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The Dartmouth
February 22, 2024 | Latest Issue
The Dartmouth

College aims to raise $275,000 for United Way

The College launched its annual Dartmouth United Way fundraiser on Oct. 11, a corporate campaign to raise money for non-profit groups across most of New Hampshire and Windsor Country, Vermont. This year, the campaign aims to raise $275,500 for Granite United Way.

Granite United Way is an umbrella organization that provides a pathway for donor funds to smaller service organizations throughout the Upper Valley, raising money for three central focus areas: health, education and income. Among its beneficiaries are WISE, an enterprise aimed at preventing domestic abuse and sexual assault, and the Twin Pines Housing Trust, which provides housing for low-income families throughout the Upper Valley.

Granite United Way is most notable for its immediacy. According to the organization’s coordinators, the group prides itself on keeping all the fundraising within the Upper Valley ecosystem and placing power in the hands of local residents.

“There is a group of volunteers called a community impact committee, and they make the decisions about how much money is going to be placed in each of the focus areas,” said Rob Schultz, Granite United Way area director. “Then a different group of grand reviewers reviews all of the applications and makes decisions about how much money goes to each applicant.”

Schultz said that last year, Granite United Way funded 46 programs at 38 different nonprofits.

This year’s campaign is just one in a long-standing partnership between Dartmouth and Granite United Way. Schultz said that over the past 40 years, the Dartmouth campaign has emerged as Granite United Way’s largest in the Upper Valley region, providing the organization with crucial funds and manpower. Just last year, the College narrowly exceeded its goal of raising $295,000 by raising $295,509.

For the 2016-17 campaign, the College also aims to secure 200 new donors and develop an employee volunteer program that would encourage Dartmouth employees to donate their time to Granite United Way. The heads of Dartmouth United Way developed this year’s financial goal through their annual review process, which involves compiling feedback and donor estimates from different sections of the College, said Rick Mills, the 2016 United Way Steering Committee co-chair and Dartmouth’s executive vice president.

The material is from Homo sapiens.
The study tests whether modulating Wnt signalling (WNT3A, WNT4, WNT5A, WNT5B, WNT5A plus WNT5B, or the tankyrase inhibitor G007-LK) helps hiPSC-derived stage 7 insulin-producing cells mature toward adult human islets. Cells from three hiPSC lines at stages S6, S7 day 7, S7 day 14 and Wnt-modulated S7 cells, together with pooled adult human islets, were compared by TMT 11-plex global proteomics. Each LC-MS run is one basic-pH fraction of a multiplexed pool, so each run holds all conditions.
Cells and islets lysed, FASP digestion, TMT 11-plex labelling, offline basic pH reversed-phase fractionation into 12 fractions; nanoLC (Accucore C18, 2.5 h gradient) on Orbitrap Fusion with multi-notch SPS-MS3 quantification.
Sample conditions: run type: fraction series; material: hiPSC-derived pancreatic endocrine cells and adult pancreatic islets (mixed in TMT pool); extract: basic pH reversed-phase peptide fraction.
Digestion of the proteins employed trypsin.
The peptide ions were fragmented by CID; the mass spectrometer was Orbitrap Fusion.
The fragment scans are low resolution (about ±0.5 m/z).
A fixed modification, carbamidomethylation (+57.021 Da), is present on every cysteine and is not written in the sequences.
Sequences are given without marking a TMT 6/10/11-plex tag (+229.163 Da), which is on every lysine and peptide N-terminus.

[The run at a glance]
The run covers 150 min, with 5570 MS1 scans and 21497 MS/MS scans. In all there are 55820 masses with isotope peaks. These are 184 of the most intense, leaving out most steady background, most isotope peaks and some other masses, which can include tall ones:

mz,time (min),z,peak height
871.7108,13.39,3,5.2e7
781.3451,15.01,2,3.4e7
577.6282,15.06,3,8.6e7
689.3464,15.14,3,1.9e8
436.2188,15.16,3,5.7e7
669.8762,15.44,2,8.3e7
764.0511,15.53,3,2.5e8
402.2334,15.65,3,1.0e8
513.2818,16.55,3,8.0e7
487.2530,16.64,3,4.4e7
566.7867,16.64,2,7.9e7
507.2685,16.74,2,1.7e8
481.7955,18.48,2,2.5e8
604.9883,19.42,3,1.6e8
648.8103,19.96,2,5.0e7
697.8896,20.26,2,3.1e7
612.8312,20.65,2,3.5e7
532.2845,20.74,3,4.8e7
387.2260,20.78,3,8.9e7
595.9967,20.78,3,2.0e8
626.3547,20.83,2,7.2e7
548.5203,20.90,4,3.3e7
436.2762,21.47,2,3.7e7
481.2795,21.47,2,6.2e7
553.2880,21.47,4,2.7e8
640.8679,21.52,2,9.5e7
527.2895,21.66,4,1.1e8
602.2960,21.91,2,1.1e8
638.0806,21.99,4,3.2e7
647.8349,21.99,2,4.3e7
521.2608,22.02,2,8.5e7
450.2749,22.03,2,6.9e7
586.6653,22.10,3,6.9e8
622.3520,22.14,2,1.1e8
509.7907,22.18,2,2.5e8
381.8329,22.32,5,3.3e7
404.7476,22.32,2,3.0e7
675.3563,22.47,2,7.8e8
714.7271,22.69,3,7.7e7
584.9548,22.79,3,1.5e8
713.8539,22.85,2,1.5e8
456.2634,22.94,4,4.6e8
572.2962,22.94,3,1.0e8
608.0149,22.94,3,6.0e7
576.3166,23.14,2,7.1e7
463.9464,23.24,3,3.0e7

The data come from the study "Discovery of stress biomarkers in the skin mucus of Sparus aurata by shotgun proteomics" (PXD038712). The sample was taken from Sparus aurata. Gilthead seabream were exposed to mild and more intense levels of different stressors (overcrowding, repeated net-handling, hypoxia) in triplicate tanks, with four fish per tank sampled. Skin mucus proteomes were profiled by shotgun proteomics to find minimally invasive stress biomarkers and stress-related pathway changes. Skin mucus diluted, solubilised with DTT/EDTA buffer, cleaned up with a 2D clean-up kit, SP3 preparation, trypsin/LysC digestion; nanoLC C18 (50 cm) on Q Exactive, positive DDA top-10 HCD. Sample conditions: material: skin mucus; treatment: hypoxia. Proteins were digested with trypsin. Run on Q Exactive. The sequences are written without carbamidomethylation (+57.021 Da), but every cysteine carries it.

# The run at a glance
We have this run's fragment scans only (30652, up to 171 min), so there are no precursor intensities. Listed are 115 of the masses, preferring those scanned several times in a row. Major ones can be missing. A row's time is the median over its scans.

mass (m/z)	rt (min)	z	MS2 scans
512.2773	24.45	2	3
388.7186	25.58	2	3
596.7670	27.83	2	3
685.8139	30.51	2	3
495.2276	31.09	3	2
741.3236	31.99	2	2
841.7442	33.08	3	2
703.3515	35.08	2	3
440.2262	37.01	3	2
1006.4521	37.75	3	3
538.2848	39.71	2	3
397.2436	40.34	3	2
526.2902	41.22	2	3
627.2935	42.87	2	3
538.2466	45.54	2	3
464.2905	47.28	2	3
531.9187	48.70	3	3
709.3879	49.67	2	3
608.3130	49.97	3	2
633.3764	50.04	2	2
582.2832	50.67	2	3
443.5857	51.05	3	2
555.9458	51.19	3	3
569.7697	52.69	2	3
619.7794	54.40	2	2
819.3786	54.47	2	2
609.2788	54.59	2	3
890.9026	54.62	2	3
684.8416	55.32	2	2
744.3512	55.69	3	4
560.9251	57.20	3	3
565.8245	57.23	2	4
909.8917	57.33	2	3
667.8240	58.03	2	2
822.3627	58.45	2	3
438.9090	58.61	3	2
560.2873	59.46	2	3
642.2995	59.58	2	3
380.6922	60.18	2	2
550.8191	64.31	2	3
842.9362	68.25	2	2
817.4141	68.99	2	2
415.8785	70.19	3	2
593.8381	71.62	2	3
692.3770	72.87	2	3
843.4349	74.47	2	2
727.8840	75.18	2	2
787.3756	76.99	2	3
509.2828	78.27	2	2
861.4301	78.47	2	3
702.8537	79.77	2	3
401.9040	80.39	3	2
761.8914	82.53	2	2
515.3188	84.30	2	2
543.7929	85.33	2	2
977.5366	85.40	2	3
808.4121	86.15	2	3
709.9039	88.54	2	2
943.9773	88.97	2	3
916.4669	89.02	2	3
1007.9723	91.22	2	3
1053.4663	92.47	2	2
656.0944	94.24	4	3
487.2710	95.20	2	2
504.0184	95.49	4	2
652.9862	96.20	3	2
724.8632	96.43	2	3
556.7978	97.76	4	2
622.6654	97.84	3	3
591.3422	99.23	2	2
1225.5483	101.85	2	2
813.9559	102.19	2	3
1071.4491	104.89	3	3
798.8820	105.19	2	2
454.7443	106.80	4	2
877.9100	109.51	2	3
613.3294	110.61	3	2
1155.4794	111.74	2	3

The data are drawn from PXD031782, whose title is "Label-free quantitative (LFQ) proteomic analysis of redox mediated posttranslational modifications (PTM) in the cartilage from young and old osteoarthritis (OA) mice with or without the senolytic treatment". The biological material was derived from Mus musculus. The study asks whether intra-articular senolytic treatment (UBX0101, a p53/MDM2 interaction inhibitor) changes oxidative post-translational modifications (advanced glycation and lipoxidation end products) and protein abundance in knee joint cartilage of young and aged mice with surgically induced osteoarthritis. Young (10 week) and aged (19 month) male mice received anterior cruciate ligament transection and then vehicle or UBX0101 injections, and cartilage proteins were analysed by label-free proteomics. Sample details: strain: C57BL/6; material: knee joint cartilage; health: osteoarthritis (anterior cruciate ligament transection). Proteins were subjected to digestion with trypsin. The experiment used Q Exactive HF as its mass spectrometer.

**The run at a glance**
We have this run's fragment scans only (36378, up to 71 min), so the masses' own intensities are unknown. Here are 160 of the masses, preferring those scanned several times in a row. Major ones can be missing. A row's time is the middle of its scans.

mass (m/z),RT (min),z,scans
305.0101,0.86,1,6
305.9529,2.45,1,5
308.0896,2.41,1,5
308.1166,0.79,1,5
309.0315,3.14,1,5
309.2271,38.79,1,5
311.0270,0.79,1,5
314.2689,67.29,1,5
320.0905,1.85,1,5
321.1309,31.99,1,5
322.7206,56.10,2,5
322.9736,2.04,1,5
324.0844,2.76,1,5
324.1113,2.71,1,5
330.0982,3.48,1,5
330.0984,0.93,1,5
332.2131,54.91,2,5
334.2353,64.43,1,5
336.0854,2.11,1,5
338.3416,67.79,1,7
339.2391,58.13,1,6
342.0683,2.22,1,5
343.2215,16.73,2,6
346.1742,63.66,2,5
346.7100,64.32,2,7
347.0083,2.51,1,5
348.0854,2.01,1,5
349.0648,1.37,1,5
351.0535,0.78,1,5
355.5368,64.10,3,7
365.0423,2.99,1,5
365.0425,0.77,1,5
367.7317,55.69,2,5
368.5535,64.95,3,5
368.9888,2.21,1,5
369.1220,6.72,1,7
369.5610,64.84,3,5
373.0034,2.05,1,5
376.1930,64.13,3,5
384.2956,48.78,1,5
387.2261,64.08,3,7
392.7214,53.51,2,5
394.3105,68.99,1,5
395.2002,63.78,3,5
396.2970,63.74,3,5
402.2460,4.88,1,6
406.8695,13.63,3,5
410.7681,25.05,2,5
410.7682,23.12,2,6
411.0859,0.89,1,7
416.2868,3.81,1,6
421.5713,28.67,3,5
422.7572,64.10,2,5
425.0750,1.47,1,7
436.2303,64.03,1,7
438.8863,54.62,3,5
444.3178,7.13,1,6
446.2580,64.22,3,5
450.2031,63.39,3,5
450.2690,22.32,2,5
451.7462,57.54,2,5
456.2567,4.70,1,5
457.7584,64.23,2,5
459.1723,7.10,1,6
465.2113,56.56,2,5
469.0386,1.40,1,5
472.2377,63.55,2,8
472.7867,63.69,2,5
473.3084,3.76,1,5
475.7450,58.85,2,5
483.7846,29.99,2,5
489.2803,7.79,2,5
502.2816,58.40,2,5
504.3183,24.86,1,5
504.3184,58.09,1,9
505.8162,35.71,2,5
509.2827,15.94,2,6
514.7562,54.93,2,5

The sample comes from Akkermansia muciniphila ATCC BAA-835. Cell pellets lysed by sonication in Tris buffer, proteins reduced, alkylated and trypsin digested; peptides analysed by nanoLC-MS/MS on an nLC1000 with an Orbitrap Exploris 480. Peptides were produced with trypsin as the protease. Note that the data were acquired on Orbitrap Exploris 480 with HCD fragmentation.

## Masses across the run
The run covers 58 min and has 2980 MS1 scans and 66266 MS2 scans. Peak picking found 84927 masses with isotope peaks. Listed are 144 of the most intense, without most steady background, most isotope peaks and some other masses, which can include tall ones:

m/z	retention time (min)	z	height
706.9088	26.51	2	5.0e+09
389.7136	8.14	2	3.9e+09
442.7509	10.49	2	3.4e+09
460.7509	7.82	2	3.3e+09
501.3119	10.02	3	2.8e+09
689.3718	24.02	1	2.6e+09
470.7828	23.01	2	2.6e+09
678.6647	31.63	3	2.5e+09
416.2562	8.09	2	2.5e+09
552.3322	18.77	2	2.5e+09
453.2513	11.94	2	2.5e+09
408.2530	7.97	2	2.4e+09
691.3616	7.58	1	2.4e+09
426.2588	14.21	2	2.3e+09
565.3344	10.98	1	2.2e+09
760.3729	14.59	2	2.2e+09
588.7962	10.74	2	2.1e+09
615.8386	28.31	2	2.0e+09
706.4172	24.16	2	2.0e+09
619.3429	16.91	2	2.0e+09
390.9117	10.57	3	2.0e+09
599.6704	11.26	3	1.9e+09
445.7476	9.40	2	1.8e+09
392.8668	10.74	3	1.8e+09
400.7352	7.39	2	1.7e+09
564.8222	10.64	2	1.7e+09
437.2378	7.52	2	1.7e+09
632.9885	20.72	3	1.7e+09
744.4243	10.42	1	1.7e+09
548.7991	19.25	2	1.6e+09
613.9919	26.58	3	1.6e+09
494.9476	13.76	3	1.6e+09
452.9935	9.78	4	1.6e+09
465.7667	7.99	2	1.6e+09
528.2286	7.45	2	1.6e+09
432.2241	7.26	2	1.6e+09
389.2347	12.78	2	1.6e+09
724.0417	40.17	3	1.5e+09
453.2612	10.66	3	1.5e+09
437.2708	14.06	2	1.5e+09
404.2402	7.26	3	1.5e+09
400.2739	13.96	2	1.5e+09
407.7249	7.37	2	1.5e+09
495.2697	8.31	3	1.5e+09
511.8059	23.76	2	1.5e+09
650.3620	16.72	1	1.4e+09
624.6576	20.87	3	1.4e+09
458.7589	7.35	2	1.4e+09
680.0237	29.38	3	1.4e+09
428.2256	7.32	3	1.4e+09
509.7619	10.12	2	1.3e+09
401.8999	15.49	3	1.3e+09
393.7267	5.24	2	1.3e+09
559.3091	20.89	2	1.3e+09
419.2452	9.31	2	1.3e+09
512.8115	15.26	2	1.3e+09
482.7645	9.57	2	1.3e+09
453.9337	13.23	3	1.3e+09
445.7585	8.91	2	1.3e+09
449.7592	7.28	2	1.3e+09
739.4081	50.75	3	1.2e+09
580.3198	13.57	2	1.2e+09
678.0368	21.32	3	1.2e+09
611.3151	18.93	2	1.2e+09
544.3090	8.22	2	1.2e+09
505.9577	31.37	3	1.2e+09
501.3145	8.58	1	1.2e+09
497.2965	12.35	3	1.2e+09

“In each division, whether it’s Tuck or Geisel, we let the coordinator for Granite United Way in that area take a look at last year, see what the opportunity is for this year and feed their recommendations back to us,” Mills said. “This, in turn, totals back into the Dartmouth number.”

Though most donations to Granite United Way are accumulated through corporate campaigns, individual donations and fundraising events also play a role in raising money.

One example of these events are football game fundraisers. On Sept. 17, the College enjoyed a victory against the University of New Hampshire at its home opener. The game drew 8,296 spectators, providing the College with opportunity for philanthropy. By contributing one dollar for every adult ticket sold, the College was able to raise $5,000 for Granite United Way. Deputy director of athletics Bob Ceplikas ’78 also highlighted the fundraiser’s role in raising awareness of Granite United Way on campus.

“It occurred to us that we could give the campaign a lot of visibility by promoting it on the video board throughout the game and by honoring a local United Way volunteer on the field in front of thousands of community members,” he said.

To many Granite United Way organizers, awareness is the most crucial aspect of the campaign. Coordinators both at Dartmouth and Granite United Way, including Mills and Schultz, said they urge Dartmouth students to engage with their community and note the work that still needs to be done throughout the region on major issues such as poverty and drug addiction.

Schultz stressed the need for compassion, saying that “we need to stand together as a community in the Upper Valley, and that includes Dartmouth College. How can we take care of each other?”